The Coal Mine has been transformed into an old town Christmas setting. The festival will consist of traditional decorations in the coal camp houses and church.

There will be Christmas caroling, food vendors and a visit from Santa Claus.

Visitors can also head underground for a Christmas themed coal mine tour.

"It is absolutely beautiful and you can't imagine until you come and see it yourself. It's just lit with different color lights," said Renda Morris, organizer of the festival.

The Exhibition Coal Mine will be open each Friday and Saturday through the Dec. 19 from 5 to 9 p.m..

(By Mr. Speaker, Mr. Thompson, and Delegate Armstead)

[By Request of the Executive]

[Introduced November 19, 2009] 

Expressing the will of the House of Delegates to continue its support of the West Virginia coal industry and requesting that West Virginia's congressional delegation resist and oppose efforts to undermine the future of West Virginia coal.

Whereas, The coal industry provides salaries and benefits to thousands of West Virginians; and 
Whereas, The coal industry is responsible for millions of dollars of tax revenues that are used to fund important government services and programs; and 
Whereas, The coal industry is vitally important to the economic welfare of this State and its citizens; and 
Whereas, The Legislature, with the leadership and support of the Governor, has worked to enact legislation to ensure the future of West Virginia coal, including the adoption of sweeping coal mine safety reforms, planning requirements for post-mining land use, an alternative and renewable energy portfolio featuring clean coal technology, and a regulatory framework for carbon capture and sequestration projects; and 
Whereas, Recent events at the federal level, most notably the debate over "cap and trade" legislation in Congress and obscure regulatory actions by the Environmental Protection Agency, are casting a shadow of doubt and uncertainty over the future of the coal industry in West Virginia; and 
Whereas, For the sake of those individuals who depend upon coal to support themselves and their families, the House of Delegates, the Senate, the Governor and West Virginia's congressional delegation must work together to secure the future of the coal industry, and with it the future of the State; therefore, be it 
Resolved by the House of Delegates:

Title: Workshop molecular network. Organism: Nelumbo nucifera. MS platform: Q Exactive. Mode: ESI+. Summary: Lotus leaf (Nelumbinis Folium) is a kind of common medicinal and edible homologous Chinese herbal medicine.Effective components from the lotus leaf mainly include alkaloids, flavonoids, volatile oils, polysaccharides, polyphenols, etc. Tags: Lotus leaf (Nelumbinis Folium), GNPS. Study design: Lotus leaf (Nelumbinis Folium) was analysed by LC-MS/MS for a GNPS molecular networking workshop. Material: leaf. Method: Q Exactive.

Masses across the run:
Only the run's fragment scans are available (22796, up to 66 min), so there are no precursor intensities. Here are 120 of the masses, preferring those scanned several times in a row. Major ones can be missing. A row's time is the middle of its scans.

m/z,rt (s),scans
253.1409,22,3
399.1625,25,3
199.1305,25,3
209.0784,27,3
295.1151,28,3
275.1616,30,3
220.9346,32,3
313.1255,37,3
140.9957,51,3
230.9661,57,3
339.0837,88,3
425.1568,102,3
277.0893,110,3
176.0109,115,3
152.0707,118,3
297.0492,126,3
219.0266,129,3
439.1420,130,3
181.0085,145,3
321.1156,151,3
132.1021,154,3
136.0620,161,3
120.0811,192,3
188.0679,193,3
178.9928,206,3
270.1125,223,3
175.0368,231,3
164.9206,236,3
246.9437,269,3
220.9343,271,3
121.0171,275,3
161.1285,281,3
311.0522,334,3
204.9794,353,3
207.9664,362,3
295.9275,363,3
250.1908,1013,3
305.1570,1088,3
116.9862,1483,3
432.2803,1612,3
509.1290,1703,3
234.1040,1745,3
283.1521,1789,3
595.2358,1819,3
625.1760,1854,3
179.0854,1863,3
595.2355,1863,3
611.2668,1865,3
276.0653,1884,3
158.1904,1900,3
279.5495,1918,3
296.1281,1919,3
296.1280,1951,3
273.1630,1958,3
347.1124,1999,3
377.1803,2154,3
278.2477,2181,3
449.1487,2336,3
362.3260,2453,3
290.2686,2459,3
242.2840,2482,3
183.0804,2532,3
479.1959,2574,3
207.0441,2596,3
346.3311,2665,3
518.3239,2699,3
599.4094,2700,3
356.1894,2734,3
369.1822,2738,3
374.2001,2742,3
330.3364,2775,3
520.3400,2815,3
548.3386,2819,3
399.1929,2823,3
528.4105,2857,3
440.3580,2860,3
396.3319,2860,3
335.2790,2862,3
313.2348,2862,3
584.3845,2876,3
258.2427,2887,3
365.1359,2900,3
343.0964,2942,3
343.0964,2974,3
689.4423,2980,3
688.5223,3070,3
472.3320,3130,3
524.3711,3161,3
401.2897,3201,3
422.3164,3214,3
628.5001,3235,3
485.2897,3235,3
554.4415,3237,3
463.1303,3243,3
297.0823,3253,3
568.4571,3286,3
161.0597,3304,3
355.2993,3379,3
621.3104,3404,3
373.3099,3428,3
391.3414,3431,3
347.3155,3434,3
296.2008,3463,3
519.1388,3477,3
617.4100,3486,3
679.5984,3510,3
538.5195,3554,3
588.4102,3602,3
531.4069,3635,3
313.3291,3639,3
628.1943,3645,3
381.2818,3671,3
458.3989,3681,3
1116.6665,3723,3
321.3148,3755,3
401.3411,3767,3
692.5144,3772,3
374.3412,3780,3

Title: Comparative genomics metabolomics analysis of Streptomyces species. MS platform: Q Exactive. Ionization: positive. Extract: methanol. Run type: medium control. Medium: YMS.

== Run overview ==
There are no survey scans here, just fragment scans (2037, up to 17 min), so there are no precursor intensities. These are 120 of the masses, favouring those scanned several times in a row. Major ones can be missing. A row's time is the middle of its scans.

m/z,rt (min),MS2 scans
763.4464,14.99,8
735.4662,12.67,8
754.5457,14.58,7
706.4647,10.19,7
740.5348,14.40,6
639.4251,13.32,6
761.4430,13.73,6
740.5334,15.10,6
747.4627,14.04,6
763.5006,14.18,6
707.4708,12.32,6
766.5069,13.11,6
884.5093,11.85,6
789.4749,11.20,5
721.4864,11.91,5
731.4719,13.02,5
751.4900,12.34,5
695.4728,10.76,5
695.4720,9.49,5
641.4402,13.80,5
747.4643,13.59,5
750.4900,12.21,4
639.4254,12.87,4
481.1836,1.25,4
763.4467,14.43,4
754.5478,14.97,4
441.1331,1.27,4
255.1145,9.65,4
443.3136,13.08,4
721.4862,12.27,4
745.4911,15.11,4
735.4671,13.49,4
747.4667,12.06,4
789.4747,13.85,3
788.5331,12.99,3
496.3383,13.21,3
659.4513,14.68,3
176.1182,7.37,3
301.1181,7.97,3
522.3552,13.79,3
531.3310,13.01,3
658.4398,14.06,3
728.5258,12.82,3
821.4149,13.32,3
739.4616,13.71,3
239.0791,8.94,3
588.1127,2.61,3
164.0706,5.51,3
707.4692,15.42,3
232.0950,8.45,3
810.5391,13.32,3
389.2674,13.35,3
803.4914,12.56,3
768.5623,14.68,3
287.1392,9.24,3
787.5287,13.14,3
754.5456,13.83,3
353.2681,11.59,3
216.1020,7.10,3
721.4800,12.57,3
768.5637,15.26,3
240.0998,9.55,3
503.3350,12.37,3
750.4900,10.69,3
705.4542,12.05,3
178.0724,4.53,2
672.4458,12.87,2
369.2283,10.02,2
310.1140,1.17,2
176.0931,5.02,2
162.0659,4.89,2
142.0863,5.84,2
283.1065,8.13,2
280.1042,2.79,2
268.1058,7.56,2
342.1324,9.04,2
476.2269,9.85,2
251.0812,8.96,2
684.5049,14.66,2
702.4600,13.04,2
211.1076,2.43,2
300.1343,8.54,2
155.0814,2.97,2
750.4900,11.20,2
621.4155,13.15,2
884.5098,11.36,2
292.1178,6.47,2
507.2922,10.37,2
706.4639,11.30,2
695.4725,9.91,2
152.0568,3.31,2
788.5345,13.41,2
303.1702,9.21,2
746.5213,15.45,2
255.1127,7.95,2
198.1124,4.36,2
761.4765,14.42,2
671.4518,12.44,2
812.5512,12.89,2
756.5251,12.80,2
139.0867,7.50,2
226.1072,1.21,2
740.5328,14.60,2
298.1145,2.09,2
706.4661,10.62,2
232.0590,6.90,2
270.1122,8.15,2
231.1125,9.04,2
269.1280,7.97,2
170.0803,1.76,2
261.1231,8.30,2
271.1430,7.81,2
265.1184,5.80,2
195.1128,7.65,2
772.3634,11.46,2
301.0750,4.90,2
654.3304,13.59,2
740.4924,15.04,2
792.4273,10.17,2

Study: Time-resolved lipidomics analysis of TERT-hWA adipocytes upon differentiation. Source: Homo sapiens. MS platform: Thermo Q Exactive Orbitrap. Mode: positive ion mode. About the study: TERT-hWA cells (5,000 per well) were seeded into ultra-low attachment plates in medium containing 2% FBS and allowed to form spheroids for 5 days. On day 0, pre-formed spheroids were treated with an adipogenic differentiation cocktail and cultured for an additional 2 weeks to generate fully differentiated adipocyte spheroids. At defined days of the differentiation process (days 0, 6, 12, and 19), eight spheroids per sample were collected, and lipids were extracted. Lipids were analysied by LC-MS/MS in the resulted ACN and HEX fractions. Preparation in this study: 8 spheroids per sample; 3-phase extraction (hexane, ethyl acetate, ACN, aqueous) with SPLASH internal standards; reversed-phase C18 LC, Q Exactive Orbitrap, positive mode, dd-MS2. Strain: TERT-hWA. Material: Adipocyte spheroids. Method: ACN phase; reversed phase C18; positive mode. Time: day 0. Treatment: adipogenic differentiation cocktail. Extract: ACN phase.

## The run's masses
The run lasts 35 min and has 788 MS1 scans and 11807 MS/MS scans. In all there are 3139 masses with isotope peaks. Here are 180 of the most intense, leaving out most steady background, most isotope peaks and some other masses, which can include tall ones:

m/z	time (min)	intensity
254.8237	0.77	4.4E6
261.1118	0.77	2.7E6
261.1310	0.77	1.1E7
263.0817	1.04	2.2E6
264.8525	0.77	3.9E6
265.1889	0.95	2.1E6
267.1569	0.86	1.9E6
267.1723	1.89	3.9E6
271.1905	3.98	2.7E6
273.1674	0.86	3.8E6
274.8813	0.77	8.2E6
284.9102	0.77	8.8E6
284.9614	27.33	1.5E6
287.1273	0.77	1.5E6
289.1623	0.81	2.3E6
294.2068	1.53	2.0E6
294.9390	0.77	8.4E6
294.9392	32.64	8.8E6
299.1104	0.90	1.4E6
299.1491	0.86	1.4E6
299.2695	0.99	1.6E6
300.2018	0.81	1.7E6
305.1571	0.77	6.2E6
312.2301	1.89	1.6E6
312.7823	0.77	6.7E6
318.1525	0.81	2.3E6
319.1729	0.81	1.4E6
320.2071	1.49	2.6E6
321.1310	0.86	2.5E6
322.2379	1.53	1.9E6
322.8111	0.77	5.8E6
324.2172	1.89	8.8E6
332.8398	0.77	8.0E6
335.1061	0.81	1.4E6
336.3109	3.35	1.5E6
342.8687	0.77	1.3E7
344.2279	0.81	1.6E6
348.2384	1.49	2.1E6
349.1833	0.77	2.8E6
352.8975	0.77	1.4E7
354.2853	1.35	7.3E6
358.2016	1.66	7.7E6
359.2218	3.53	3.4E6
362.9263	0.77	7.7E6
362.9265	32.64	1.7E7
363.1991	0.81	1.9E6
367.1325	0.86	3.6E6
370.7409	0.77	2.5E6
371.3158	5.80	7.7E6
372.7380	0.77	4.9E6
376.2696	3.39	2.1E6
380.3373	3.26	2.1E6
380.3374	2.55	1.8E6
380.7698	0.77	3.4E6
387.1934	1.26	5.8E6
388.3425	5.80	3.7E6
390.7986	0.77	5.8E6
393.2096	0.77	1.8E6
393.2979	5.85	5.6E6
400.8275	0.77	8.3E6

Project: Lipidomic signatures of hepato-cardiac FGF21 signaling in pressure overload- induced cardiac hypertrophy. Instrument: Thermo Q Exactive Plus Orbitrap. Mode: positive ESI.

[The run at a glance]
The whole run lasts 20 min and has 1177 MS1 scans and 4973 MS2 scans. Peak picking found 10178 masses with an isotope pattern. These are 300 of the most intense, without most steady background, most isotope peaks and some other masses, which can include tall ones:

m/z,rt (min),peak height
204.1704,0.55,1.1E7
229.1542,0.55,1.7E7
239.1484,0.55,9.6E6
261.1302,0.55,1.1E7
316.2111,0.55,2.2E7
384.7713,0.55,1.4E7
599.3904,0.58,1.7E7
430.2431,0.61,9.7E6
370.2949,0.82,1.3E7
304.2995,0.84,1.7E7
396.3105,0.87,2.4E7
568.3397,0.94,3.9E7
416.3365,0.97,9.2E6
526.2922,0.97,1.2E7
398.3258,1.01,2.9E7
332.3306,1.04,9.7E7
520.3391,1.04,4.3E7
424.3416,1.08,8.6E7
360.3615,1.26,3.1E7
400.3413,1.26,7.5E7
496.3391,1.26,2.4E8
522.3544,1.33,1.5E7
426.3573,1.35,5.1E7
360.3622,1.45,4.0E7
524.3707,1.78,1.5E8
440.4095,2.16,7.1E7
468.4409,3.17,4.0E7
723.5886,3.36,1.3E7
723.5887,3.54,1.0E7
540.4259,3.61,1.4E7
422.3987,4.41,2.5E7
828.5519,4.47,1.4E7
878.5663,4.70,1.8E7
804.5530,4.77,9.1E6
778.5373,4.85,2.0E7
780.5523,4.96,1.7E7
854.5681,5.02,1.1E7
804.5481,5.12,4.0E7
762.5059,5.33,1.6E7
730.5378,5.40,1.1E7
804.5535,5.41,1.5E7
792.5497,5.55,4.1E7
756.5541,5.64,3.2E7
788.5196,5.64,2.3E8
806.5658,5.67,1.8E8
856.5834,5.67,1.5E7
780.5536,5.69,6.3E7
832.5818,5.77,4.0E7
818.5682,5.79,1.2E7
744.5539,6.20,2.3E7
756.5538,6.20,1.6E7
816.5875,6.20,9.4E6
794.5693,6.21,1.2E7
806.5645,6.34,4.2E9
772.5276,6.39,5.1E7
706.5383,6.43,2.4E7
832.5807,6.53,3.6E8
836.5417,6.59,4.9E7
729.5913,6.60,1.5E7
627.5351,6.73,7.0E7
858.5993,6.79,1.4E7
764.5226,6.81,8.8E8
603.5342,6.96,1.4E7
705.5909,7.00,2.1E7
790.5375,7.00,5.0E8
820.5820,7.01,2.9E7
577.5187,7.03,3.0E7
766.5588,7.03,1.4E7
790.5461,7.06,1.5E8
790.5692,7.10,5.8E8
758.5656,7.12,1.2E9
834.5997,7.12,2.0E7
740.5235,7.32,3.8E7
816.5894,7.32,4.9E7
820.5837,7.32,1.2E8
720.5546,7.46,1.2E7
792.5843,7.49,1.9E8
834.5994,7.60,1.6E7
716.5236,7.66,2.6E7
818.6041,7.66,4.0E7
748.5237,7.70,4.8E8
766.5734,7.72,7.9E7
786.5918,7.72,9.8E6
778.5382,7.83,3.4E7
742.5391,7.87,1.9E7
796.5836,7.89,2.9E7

That the West Virginia House of Delegates will continue to support the West Virginia coal industry by encouraging measures that protect miners and their families, provide incentives for the development of advanced coal technologies, enhance the energy independence of the State and the nation, protect the environment from which coal is mined, and supply consumers with cleaner and more affordable energy produced from coal; and, be it 
Further Resolved, That the West Virginia House of Delegates requests that West Virginia's congressional delegation resist and oppose efforts at the federal level to undermine the future of West Virginia's coal industry; and, be it  
Further Resolved, That the Clerk of the House of Delegates forward a certified copy of this resolution to United States Senators Robert C. Byrd and John D. Rockefeller IV and Representatives Nick J. Rahall, Alan B. Mollohan and Shelley M. Capito.

West Virginia Gov. Joe Manchin will lead a panel discussion on the impact that federal energy legislation has on Southern states Friday during the national meeting of The Council of State Governments in La Quinta, Calif.

More than 600 state policy makers and guests from around the country will be attending CSG’s annual meeting Thursday through Saturday. Manchin is the organizations 2009 president.

The session, “Securing the South’s Energy Future”, will also feature Kentucky State Rep. Rocky Adkins; Kenneth J. Nemeth, secretary and executive director of the Southern States Energy Board; Chris Hamilton, senior vice president of the West Virginia Coal Association and Rodney Andrews, director of the University of Kentucky Center for Applied Energy Research.

The focus of the session will be the future role fossil fuels and renewable energy sources will play in southern states. Other topics will include cellulosic ethanol production, lithium-ion batteries and coal-to-liquid technology.

The panel discussion will be one of more than 30 policy-related workshops and panels that will be held during the three-day CSG meeting on topics ranging from health care reform to education. For more information on this sessions and the others visit



The Council of State Governments is our nation’s only organization serving all three branches of state government. CSG is a region-based forum that fosters the exchange of insights and ideas to help state officials shape public policy. This offers unparalleled regional, national and international opportunities to network, develop leaders, collaborate and create problem-solving partnerships.